Appeals

The recipient may make an appeal to the First-tier Tribunal (Property Chamber) against an improvement notice or a prohibition order. An appeal against an improvement notice could include an appeal on the merits of the works required by the notice.

The time limit, starting from when the notice or order is served, is:

  • 21 days in the case of an improvement notice[1]
  • 28 days in the case of a prohibition order[2]
  • 28 days in the case of emergency measures.[3]

The Tribunal has the power to extend that period where it is satisfied that there is good reason for failure to appeal within the time limit.[4]

The Tribunal may confirm, quash or vary an improvement notice.[5] There is no need for a suggested course of action to be irrational before a Tribunal may vary a notice – it may do so in any case where it is satisfied that one method of rectifying a hazard is preferable to another.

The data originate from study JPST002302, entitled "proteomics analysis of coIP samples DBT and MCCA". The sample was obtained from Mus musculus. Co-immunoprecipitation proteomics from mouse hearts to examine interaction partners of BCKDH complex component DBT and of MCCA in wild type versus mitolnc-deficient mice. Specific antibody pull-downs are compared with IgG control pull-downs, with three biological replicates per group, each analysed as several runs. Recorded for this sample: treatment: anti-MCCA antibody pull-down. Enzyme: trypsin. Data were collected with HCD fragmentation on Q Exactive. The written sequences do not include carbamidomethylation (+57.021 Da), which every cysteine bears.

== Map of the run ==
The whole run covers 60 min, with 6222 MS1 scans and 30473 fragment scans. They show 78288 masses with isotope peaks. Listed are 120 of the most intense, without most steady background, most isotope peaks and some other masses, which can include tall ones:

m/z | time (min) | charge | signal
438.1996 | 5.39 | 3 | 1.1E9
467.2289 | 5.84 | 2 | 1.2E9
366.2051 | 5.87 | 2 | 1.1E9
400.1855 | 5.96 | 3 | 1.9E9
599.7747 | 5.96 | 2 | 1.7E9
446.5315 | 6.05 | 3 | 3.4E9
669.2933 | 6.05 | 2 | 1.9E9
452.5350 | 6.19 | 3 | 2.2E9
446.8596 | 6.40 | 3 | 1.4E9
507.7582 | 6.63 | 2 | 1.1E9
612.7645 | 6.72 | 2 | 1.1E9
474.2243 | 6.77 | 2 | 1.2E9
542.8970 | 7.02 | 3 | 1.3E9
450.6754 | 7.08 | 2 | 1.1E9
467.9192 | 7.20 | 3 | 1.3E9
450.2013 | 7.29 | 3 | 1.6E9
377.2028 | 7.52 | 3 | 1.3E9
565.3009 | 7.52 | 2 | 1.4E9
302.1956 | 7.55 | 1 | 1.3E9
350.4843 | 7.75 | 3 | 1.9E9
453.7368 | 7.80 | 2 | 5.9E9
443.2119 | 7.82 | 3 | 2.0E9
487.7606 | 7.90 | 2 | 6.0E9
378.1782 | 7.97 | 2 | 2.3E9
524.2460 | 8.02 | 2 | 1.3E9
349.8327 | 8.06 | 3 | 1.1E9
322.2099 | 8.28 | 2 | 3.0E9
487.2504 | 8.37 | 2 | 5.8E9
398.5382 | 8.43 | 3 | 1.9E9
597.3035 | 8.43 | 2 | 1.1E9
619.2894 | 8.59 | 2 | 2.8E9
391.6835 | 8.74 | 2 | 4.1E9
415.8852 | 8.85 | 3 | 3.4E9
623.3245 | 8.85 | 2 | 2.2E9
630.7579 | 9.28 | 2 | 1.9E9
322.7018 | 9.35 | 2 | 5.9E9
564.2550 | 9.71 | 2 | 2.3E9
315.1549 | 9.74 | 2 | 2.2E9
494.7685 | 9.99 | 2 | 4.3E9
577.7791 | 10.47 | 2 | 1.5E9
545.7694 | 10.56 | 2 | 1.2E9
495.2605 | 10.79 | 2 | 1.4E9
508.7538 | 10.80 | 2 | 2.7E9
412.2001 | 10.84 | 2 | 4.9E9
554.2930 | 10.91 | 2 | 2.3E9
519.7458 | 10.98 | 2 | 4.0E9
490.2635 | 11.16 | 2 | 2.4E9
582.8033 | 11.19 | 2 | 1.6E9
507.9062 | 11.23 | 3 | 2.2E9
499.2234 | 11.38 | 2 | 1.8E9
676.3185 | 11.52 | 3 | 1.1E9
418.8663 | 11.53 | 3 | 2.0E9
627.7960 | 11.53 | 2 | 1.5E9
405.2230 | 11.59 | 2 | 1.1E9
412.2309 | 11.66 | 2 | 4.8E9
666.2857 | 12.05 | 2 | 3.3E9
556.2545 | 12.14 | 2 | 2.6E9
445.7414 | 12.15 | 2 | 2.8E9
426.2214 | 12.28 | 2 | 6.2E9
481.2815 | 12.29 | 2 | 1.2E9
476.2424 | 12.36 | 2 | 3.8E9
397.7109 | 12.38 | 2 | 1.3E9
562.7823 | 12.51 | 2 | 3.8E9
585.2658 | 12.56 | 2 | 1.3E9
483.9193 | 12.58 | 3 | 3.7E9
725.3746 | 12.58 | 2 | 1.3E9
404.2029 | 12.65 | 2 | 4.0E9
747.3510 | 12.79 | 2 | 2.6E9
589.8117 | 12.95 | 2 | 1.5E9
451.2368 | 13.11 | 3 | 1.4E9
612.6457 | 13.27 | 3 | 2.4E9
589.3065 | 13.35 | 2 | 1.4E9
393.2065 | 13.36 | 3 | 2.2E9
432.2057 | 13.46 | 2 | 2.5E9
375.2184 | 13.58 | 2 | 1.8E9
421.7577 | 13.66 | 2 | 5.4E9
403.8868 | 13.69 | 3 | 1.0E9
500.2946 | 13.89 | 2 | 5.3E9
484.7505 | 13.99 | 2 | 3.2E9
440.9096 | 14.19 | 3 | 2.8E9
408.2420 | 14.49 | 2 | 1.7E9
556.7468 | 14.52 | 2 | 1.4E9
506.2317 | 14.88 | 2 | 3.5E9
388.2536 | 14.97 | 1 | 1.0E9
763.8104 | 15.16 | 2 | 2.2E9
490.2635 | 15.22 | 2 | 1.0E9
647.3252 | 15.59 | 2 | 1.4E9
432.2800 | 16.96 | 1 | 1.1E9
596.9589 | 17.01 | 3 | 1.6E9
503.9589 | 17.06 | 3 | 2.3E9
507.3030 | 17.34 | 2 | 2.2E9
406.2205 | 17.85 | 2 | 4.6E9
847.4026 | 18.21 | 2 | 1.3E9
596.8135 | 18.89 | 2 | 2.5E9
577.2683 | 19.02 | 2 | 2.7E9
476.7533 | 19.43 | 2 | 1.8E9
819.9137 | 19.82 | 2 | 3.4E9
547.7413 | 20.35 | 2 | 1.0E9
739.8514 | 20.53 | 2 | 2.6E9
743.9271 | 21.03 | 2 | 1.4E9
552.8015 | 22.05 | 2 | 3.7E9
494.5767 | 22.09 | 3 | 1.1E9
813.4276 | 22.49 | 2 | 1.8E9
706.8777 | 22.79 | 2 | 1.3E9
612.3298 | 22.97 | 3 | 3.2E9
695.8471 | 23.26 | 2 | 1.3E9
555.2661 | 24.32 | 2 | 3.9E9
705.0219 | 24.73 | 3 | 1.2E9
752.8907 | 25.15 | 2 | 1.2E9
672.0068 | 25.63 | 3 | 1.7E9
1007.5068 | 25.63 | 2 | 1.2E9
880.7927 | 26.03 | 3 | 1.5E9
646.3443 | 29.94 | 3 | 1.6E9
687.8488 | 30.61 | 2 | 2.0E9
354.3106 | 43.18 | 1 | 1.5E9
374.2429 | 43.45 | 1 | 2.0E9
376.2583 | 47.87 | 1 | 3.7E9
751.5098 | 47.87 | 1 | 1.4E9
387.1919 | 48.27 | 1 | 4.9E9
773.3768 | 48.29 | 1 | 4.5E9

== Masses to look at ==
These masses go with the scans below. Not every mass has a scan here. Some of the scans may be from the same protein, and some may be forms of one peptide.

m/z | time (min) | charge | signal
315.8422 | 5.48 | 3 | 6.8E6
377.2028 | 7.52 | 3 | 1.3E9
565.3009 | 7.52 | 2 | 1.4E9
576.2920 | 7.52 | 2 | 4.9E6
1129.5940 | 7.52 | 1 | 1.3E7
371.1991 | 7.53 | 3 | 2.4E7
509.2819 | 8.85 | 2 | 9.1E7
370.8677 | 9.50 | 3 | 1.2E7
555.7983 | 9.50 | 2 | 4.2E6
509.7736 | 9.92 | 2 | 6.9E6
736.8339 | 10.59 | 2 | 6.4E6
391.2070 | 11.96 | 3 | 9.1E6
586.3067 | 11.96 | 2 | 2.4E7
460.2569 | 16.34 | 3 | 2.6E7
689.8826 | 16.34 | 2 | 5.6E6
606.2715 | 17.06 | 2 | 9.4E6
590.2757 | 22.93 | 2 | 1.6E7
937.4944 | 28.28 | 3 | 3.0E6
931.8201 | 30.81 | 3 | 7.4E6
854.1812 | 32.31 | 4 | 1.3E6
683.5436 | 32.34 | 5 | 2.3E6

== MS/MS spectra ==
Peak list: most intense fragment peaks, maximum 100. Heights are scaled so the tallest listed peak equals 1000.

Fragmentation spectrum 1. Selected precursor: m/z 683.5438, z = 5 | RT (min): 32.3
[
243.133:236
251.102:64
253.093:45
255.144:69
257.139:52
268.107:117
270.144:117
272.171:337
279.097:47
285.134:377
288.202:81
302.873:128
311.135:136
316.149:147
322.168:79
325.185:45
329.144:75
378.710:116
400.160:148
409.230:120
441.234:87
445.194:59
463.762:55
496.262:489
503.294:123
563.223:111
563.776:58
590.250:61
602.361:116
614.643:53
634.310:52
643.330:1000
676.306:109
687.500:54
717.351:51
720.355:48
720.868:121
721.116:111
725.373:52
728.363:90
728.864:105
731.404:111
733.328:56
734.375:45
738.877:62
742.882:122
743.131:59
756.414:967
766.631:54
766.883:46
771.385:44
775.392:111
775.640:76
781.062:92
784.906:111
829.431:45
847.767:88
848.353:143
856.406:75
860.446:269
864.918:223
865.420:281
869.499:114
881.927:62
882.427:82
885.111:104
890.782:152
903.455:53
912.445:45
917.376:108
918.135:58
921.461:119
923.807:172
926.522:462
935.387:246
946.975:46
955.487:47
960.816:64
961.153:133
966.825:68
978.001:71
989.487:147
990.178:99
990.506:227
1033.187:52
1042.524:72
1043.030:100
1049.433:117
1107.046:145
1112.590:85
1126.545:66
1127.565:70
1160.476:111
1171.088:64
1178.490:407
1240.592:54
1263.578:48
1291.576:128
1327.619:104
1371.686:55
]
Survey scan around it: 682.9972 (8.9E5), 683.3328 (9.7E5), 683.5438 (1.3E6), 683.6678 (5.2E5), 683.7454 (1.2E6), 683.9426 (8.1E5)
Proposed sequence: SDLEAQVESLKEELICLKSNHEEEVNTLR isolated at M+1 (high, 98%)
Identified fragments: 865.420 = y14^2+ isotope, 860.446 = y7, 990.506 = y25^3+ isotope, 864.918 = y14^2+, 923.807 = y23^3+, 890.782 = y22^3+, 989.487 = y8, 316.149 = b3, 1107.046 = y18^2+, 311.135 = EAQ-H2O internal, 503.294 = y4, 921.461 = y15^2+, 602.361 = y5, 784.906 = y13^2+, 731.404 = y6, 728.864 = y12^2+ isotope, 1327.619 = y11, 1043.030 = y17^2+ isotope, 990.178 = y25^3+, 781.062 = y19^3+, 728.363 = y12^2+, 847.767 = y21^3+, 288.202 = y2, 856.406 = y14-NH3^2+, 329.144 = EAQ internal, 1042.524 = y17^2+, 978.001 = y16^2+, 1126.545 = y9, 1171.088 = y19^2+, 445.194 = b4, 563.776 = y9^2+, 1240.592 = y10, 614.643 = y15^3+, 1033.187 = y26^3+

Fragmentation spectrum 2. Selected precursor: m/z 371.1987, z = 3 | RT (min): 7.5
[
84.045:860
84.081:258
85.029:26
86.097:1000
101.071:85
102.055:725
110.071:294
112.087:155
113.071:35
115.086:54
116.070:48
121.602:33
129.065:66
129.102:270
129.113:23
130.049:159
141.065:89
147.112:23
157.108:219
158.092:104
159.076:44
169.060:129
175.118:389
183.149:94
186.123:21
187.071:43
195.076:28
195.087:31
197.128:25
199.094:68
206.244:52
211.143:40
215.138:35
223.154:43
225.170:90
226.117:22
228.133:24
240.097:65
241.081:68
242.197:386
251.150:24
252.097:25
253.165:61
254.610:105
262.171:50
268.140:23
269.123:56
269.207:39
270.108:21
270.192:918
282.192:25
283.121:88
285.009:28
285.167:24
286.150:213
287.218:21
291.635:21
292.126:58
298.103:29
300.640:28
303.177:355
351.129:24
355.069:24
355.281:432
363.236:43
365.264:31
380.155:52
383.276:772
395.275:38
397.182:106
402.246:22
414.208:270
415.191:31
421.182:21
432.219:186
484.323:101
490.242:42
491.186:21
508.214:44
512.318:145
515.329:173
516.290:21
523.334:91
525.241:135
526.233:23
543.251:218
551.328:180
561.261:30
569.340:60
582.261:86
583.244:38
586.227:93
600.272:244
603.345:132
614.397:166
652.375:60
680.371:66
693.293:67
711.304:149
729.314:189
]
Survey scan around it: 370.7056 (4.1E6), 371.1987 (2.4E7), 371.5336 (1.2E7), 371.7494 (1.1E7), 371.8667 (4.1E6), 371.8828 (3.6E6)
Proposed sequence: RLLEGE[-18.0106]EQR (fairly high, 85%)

There is also a right of appeal to the First-tier Tribunal (Property Chamber against the making of a demolition order. The appeal must be made within 28 days of the service of the order.[6]

A hazard awareness notice cannot be appealed.

 

[1] Part 3 Sch.1 Housing Act 2004.

[2] Part 3 Sch.2 Housing Act 2004.

[3] s.45 Housing Act 2004.

[4] para 14(3) Part 3 Sch.1 Housing Act 2004; para 10(3) Part 3 Sch.2 Housing Act 2004; s.45(4) Housing Act 2004.

[5] Sch.1 para 15 Housing Act 2004; see also Wood v Kingston upon Hull CC [2017] EWCA Civ 364.

[6] s.269 Housing Act 1985, as amended by s.48 Housing Act 2004.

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